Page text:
North Korea: deterrence after denuclearisation fails
10 Aug 2017|

North Korea’s nuclear weapon and long-range missile programs are gathering momentum, according to a US Defense Intelligence Agency report, commented on by the Washington Post. The Post story suggests that North Korea has successfully produced a miniaturised nuclear warhead that can fit inside its ballistic missiles, including the intercontinental ballistic missiles (ICBMs) that it has tested twice. The story also suggests that Pyongyang has up to 60 nuclear weapons, considerably more than previously thought. In recent days, North Korea has alluded to planning for attacks on Guam, and President Trump has responded by stating that North Korea ‘will be met with fire and fury like the world has never seen’. The rhetoric and the threats are reaching a crescendo on both sides, and the crisis becomes more dangerous by the day.

If North Korea has in fact miniaturised a nuclear warhead to fit on its ICBMs, then the Trump administration has failed to prevent North Korea from having the ability to threaten the US with nuclear weapons. An article on the highly reputable North Korean analysis site 38 North suggests that North Korea may still have to iron out the technical challenges of its warheads surviving re-entry into the earth’s atmosphere if it is to deliver a warhead with accuracy. Overcoming those challenges might be the final step before it could practically threaten the US with nuclear attack. But it’s very clear that North Korea is making much faster progress than anticipated. Arms Control Wonk’s Jeffrey Lewis is blunt: ‘The reality is that the United States is now vulnerable to North Korea’s nuclear-armed missiles—and has no choice but to live with that reality.’

If that’s the case, the US would need to visibly and meaningfully strengthen deterrence against Pyongyang. That could be done concurrently in three different ways. First, the Trump administration must explicitly strengthen its security guarantee of extended nuclear deterrence to South Korea, Japan and Australia as a priority and communicate that resolve to Pyongyang in the strongest possible terms. There should be no doubt left in Kim Jong-un’s mind that US nuclear retaliation against North Korea would swiftly follow any actual North Korean nuclear attack against South Korea, Japan or Australia, or against US territory.

A strengthened deterrence posture may involve the US re-evaluating the role of theatre-tactical nuclear forces for the first time since the Cold War. Forward deployment of such forces onto the Korean peninsula, or returning them to US Navy ships and submarines in PACOM, would be a visible signal of resolve that Pyongyang could not ignore. Greater investment in ground- and space-based missile early warning and tracking would add to that enhanced deterrence.  It could also strengthen ballistic missile defence (BMD). In that way, deterrence through threat of retaliation could be complemented by deterrence by denial as a second approach to quieting Pyongyang.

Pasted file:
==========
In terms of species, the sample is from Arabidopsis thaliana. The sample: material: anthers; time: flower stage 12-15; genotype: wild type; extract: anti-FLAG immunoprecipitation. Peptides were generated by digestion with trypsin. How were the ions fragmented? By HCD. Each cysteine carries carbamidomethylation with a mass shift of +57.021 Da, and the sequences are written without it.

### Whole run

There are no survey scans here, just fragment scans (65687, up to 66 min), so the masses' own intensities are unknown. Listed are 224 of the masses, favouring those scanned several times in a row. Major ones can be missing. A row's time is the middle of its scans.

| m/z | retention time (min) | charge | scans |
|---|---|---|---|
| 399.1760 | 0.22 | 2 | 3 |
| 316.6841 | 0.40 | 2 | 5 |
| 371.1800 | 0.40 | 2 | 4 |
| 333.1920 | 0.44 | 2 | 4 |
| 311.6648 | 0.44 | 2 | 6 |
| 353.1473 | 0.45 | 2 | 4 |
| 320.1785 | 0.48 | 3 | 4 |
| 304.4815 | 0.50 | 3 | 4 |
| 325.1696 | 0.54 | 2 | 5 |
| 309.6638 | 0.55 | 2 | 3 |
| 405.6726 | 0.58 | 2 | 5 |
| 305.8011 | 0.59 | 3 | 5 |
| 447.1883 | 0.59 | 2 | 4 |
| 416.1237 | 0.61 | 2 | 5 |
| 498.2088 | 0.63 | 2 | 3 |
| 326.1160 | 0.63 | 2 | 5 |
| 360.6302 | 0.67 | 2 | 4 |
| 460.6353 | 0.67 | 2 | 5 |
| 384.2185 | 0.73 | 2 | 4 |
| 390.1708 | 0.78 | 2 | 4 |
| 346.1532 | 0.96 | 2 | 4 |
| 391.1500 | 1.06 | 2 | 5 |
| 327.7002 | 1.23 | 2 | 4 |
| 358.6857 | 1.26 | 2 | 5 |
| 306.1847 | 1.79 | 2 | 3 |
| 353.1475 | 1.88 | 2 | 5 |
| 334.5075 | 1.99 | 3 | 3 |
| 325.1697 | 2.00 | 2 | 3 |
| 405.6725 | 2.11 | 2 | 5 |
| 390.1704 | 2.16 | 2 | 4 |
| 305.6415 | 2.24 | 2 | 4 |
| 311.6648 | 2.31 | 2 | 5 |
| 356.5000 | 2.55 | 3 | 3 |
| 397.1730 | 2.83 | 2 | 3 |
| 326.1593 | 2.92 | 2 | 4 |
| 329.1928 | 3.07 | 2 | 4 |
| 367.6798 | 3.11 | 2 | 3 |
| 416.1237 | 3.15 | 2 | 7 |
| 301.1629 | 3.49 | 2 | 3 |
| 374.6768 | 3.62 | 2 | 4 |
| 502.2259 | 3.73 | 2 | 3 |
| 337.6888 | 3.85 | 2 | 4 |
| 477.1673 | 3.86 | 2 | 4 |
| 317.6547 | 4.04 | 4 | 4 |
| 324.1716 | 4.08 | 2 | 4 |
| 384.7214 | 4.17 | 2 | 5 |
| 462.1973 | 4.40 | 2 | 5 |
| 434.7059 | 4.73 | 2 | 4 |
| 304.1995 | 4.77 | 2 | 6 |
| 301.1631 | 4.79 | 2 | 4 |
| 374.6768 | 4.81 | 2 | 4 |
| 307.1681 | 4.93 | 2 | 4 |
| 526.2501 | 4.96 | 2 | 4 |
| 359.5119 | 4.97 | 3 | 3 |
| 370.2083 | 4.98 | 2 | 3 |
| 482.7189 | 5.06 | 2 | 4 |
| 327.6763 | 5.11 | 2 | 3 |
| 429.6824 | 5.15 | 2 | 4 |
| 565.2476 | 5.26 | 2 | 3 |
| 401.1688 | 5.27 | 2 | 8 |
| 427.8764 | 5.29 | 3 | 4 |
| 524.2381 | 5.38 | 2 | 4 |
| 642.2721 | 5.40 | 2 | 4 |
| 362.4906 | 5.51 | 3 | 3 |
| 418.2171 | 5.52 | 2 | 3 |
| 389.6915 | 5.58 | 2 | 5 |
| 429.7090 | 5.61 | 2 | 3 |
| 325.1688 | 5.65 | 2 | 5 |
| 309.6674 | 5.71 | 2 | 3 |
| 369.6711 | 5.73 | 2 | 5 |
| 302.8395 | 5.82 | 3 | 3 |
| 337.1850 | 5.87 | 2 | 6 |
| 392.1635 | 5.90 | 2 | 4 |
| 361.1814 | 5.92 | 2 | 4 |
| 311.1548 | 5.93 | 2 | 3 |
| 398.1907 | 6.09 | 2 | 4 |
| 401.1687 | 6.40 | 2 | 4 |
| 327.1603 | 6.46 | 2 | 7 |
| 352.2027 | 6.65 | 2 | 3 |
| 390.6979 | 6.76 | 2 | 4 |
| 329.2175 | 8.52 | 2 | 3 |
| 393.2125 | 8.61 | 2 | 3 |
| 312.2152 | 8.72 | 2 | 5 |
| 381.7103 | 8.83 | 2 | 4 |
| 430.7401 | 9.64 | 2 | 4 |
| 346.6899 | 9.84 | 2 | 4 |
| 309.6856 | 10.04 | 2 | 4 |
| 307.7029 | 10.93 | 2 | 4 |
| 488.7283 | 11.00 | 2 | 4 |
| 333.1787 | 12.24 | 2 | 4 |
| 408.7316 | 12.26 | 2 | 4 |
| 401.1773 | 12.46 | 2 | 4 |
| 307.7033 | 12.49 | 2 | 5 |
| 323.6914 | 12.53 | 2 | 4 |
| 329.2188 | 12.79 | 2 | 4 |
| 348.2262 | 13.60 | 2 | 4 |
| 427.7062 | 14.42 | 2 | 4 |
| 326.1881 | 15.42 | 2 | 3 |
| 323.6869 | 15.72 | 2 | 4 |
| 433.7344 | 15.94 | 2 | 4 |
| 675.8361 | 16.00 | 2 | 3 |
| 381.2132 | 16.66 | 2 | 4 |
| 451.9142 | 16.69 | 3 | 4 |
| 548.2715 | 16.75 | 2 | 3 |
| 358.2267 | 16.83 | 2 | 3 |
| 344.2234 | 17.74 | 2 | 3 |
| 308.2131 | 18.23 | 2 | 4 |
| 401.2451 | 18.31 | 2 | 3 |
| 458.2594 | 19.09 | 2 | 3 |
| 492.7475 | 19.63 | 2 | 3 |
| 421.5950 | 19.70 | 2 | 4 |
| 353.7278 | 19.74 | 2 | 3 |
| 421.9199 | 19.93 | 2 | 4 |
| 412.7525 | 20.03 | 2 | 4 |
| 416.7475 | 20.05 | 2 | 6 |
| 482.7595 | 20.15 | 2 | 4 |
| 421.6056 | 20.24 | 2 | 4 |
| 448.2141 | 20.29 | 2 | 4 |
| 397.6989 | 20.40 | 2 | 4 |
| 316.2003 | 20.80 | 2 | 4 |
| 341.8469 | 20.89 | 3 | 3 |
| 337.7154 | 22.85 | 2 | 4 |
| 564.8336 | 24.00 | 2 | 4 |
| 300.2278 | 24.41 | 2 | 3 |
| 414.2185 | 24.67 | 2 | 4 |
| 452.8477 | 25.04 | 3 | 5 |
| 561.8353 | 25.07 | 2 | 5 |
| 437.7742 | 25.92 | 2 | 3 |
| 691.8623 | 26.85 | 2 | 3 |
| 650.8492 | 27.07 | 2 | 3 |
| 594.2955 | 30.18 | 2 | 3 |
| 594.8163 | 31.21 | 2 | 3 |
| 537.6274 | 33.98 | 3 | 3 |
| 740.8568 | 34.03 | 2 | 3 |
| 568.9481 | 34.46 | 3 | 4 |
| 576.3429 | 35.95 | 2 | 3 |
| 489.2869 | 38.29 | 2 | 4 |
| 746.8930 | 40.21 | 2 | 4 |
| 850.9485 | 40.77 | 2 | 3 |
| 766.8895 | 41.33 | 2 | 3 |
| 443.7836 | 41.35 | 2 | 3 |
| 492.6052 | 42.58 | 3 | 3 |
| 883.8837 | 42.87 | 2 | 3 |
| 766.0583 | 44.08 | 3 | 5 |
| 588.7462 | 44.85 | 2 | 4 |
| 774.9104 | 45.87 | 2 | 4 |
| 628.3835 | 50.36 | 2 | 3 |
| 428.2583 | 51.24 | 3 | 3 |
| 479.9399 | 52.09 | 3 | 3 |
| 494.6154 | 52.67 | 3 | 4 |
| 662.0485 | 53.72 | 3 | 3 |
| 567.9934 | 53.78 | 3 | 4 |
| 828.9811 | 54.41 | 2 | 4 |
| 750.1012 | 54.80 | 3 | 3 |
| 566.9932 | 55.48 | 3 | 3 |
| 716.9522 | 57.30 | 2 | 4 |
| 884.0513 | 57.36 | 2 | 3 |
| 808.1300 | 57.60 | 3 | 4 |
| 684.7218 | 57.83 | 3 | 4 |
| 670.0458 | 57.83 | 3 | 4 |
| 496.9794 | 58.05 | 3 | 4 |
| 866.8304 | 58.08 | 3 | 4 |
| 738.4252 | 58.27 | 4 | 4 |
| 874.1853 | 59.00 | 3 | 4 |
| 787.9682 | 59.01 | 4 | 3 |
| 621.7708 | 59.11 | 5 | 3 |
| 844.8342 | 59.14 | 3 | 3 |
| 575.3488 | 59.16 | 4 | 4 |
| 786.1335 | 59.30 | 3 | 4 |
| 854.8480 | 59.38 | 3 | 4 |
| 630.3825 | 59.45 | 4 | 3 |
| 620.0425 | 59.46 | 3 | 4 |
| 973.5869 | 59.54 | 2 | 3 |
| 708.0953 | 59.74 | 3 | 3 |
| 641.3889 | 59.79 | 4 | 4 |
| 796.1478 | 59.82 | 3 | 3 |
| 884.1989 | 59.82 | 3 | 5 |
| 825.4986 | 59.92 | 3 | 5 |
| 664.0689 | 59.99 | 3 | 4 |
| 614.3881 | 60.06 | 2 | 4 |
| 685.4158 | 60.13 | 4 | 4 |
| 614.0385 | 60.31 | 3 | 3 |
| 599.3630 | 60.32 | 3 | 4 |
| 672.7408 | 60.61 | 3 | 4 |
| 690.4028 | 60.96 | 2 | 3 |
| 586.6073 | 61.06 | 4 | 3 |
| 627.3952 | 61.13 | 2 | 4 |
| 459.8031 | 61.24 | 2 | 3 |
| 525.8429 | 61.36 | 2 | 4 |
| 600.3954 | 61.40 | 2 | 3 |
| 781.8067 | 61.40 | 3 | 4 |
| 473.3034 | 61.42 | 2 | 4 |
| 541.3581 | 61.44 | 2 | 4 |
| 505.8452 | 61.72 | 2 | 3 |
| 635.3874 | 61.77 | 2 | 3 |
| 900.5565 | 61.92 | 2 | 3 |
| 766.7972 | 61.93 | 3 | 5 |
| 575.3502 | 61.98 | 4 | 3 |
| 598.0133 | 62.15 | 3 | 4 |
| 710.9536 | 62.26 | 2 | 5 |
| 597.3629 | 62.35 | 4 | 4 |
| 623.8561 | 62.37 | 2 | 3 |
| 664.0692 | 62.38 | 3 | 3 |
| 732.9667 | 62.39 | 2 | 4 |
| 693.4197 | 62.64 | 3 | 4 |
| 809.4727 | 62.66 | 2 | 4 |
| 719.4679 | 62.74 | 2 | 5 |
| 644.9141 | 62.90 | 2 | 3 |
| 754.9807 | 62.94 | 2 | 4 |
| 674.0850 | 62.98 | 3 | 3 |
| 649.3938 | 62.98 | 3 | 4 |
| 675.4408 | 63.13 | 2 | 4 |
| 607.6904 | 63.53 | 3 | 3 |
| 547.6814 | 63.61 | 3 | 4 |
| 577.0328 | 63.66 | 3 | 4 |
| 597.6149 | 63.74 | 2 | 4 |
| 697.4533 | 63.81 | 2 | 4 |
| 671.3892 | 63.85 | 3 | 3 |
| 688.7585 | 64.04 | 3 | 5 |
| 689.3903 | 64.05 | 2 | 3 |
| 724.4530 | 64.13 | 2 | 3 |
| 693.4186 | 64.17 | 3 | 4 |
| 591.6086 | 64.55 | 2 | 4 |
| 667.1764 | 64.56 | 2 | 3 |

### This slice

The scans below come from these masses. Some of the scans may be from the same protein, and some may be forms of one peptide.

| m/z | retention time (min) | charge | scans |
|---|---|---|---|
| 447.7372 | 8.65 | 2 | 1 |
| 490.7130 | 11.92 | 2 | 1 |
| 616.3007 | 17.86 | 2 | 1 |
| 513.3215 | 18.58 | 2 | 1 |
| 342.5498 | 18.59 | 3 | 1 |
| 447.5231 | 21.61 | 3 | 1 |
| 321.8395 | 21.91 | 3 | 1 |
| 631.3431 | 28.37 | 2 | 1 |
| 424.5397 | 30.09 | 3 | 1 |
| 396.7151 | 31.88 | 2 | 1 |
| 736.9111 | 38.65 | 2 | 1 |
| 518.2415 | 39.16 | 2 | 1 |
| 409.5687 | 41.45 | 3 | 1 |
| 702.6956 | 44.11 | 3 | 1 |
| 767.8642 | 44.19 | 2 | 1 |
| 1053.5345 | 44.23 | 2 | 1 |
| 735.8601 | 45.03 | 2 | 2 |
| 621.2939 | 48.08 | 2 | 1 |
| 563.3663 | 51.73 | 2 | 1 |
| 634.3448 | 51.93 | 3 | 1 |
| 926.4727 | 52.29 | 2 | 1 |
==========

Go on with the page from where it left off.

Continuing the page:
In that regard, Australia needs to get serious about developing an effective theatre BMD capability through acquiring SM-3 interceptors for its air warfare destroyers. The AWDs are getting an update to their Aegis combat systems in the 2020s that would enable them to operate the SM-3, so not having the missiles makes little sense. Systems like SM-3 and THAAD are most effective against short-range or medium-range missiles, and potentially intermediate-range missiles at a pinch. Therefore the objective for Australia in supporting deterrence by denial against North Korea would be to undermine the effectiveness of any North Korean nuclear threat against Seoul or Tokyo. Australia would continue to remain dependent on US extended nuclear deterrence security guarantees, and should take steps to strengthen those guarantees by hosting additional US forces and facilities where appropriate.

A third approach open to the US and its allies for deterring North Korea’s nuclear threat is to invest in greater capability to strike DPRK nuclear forces swiftly and effectively with precision conventional forces to prevent North Korea from using its nuclear weapons. North Korean land-based missiles are increasingly mobile and solid-fuelled, and Pyongyang is beginning to develop a submarine-based assured second strike capability. So while non-nuclear strikes may not catch all North Korean nuclear forces on the ground, they could reduce the number launched sufficiently to make an enhanced regional BMD capability more effective. Such a precision strike capability could also be targeted against command and control and key leadership, which would add to deterrence against a regime that values its own survival above all else. With the weakening of the INF Treaty as a result of alleged Russian cheating, a case could be made for South Korea and Japan to acquire the very prompt strike options needed to rapidly deal with North Korean missiles before they can be launched.

Denuclearisation of North Korea has failed, but that doesn’t mean we should be throwing our collective hands in the air and doing nothing while North Korea rattles its ever-growing number of nuclear sabres. A stronger deterrence posture based on a combination of retaliation, denial and a precision strike capability should be a clear policy option for the US and its allies, including Australia.